Many individuals couldn’t possibly bring themselves to writing their own obituaries. This is perfectly understandable. There is a finality to an obituary that many don’t want to address directly. On the other hand, an obituary that doesn’t express the achievements you were most proud of or that doesn’t properly express your affection for loved ones leaves no one satisfied. This can be easily avoided if you have input.
The solution? Documenting the highlights of your life and letting your loved ones know of your documentation. Let them know that you understand that someday, someone will be charged with the responsibility of completing your obituary and you would like to make it easier for them.
Having input in your own obituary can be a rewarding experience. After all, only you know what was truly important in your life. Documenting some details can make the tasks so much easier for those who may be asked to compile it. But where do you begin?
Don’t Write an Obituary. Tell a Story.
Give those left behind some guidance. Let them know where and when you were born and to who. But also give some interesting details about your early life. Yes, the fact that you were a boy scout just may bring a smile to someone’s face. If you were proud of marrying the person you dated in the 11th grade, share it. These are details likely to be missed without your input.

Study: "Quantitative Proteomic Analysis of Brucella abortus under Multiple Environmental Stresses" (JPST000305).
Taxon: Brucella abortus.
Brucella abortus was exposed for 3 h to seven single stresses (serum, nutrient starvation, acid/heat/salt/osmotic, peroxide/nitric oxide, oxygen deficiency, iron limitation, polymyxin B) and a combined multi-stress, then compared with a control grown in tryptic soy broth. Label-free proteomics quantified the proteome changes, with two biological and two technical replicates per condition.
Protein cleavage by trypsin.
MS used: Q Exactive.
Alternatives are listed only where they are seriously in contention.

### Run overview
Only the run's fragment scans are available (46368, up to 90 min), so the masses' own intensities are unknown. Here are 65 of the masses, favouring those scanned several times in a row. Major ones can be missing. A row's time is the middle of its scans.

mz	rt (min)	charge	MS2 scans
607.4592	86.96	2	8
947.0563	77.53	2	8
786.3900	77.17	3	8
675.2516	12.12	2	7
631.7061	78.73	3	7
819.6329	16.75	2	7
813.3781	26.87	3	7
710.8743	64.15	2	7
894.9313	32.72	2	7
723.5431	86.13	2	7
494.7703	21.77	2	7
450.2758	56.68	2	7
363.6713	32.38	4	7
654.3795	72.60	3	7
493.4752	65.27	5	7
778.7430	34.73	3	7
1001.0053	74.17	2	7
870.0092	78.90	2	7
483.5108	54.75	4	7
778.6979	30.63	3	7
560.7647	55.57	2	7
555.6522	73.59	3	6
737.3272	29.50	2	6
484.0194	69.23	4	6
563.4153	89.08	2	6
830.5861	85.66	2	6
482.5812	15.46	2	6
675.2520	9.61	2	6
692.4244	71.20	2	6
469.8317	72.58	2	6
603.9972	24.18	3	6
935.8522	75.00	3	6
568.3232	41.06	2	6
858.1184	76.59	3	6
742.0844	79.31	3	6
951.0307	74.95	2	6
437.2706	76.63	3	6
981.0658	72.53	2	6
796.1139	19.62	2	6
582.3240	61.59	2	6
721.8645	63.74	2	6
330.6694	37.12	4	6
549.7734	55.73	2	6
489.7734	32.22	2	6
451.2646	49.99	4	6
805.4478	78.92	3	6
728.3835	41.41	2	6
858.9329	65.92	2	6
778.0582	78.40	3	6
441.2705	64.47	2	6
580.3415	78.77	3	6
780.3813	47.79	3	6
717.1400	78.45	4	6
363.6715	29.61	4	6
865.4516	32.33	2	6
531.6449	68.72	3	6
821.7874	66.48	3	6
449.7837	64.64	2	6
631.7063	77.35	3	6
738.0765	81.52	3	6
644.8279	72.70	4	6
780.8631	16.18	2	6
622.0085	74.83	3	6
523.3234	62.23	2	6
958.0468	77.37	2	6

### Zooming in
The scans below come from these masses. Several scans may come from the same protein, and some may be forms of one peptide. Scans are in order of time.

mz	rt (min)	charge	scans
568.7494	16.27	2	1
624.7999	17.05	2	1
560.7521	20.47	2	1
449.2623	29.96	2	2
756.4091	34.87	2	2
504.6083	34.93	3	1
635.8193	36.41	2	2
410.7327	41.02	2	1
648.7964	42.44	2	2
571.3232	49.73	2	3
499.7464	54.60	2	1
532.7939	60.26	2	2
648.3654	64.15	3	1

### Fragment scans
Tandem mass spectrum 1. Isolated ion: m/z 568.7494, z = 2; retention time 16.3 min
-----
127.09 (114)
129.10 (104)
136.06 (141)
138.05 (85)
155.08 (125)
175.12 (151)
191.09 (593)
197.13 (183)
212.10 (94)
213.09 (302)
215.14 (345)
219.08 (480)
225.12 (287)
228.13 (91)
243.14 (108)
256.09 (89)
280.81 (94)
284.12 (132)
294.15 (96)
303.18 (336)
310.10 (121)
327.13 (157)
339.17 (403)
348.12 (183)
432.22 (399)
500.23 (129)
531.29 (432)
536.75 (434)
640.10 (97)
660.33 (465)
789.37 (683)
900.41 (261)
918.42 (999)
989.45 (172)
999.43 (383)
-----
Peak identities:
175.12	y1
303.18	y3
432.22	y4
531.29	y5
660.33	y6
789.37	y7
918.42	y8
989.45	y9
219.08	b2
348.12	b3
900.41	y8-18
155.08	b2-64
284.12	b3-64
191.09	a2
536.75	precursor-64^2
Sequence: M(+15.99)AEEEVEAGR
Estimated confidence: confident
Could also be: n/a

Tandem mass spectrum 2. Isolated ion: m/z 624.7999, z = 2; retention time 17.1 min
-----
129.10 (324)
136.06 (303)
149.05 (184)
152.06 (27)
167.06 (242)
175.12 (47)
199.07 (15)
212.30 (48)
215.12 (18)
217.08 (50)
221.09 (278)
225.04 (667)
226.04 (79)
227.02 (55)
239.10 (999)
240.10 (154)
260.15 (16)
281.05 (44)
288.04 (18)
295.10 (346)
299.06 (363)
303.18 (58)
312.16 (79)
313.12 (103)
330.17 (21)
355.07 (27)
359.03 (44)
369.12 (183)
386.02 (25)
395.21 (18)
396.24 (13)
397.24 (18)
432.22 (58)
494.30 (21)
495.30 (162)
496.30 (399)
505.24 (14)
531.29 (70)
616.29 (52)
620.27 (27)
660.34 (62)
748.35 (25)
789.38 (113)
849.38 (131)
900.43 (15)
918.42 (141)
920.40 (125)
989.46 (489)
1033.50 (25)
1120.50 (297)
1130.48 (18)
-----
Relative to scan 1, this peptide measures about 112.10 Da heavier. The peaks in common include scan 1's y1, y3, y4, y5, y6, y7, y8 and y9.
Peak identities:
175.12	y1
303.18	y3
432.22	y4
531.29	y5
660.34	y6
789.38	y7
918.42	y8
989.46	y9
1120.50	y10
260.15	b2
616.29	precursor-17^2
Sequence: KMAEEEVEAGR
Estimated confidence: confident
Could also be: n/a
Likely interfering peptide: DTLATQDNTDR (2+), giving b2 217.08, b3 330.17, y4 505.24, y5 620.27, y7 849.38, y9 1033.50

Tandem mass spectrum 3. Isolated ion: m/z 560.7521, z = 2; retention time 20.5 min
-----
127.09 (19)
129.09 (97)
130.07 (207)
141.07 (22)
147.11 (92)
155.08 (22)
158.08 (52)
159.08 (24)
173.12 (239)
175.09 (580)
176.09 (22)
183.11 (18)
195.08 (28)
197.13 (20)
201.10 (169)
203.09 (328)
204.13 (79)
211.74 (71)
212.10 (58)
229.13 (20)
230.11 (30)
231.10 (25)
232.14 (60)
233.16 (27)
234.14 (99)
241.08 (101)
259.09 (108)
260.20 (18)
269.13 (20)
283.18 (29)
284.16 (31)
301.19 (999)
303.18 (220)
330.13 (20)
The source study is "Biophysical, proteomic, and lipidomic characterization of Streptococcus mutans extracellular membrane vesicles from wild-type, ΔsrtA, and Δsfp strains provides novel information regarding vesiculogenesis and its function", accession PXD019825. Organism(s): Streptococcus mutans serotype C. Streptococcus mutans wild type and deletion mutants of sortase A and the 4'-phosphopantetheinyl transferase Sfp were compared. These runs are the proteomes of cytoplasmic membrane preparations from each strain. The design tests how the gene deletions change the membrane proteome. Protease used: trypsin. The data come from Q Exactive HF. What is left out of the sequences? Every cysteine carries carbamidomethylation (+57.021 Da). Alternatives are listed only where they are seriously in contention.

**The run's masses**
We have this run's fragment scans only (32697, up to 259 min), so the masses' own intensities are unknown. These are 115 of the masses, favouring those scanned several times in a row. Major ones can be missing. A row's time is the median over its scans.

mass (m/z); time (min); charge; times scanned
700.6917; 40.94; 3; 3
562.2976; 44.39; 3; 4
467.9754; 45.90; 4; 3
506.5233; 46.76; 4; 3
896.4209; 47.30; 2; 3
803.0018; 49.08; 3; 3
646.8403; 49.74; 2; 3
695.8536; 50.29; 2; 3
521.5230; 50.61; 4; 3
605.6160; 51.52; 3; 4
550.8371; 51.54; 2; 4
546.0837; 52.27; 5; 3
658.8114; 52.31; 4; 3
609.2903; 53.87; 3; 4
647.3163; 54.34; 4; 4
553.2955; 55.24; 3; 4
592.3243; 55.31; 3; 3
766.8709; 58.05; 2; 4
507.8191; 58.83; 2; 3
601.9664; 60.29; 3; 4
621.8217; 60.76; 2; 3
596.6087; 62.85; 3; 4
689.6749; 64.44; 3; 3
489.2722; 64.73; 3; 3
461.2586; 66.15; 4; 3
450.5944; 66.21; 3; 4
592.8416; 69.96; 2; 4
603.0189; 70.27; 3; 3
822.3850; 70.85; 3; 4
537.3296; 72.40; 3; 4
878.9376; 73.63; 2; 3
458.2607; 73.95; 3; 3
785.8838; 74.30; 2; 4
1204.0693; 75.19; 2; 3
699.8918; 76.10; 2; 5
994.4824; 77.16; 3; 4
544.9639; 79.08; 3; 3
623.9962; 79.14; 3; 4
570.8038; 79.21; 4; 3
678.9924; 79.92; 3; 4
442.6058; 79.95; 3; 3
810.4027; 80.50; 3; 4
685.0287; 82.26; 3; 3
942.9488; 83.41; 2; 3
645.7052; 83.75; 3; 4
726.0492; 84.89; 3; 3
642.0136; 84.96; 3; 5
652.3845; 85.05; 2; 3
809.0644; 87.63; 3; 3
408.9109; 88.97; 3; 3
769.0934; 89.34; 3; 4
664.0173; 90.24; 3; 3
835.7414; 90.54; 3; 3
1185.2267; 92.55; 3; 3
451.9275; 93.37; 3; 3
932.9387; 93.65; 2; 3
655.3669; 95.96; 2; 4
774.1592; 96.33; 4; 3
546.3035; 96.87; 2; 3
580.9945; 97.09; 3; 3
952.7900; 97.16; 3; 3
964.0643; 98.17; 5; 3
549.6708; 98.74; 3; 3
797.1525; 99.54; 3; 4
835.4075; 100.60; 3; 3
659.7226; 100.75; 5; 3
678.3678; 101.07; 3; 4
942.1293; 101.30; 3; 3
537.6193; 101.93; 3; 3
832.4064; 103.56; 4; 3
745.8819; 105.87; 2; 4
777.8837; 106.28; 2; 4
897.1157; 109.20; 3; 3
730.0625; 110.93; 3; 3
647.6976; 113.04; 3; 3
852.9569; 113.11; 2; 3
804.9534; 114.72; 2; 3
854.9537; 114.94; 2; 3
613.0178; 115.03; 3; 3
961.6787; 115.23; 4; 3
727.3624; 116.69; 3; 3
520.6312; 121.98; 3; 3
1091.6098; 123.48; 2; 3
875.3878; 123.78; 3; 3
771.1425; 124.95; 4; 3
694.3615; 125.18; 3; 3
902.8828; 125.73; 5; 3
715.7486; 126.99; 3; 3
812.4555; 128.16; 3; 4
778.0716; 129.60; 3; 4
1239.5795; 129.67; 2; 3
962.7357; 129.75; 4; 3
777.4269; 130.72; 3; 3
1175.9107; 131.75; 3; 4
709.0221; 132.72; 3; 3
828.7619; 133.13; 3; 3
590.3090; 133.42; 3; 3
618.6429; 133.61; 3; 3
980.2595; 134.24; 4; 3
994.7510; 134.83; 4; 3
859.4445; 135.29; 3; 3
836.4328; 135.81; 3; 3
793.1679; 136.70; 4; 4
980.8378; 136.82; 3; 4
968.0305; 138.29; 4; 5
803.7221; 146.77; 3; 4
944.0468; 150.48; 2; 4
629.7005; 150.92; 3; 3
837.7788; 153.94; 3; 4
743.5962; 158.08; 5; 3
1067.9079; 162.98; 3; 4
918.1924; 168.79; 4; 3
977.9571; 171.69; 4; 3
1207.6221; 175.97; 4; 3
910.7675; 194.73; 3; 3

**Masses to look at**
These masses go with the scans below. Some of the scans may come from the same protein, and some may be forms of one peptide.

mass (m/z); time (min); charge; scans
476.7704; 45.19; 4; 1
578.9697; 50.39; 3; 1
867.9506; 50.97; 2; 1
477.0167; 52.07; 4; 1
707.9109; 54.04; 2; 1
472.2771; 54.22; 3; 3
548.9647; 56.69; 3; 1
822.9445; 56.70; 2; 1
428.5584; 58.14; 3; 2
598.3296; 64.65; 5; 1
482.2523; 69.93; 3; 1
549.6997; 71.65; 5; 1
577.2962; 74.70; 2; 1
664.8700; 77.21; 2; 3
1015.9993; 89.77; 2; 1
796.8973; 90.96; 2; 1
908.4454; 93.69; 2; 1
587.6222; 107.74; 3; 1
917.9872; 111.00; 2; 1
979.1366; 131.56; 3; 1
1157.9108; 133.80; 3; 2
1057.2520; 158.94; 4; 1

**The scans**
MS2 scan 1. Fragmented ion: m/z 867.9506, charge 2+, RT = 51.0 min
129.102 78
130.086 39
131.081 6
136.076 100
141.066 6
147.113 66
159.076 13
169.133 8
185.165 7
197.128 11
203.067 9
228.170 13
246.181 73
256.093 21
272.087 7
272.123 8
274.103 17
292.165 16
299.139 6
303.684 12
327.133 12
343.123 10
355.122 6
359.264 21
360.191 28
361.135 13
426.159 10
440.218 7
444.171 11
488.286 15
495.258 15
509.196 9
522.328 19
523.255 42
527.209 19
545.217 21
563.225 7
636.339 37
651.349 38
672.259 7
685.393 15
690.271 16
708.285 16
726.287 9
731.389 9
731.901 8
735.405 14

Your Schooling, Military Career, and Job
If you attended college, why did you choose to attend that school? If you were in the military where and how did you serve? What drew you to your career and what did you find rewarding about it? Writing a brief biography like this gives you an opportunity to look back while providing a chance for you to tell your story, your way.
Beliefs and Causes
Be sure to include information about what you believed in and causes you promote. This provides an opportunity for those who care about you to continue to support these causes on your behalf. It also gives insight for those who may not know you very well to better understand you.
The Lighter Side
Relay some funny stories about friends or family or recall an embarrassing moment. These may be things your family wouldn’t otherwise be comfortable sharing. With your permission, however, they can find it joyful.
Recognizing Those Who Are Important
Many times in today’s blended families, the order of people in an obituary may result in long-term effects. Writing your thoughts down about those who have meaning in your life has power. Debts from acts of kindness done for you decades ago can be paid. Loving, unsaid words can be expressed. Leave your obituary writer enough details to leave the legacy you want to leave. This is a time for love and appreciation.
At Fares J. Radel Funeral Homes, we help families write obituaries almost every day. We know that when a loved one leaves them at least a starting point, the process is so much easier. The result is almost always a more heartfelt obituary. You may not want to write your own obituary, but there are benefits to providing an outline for those who love you.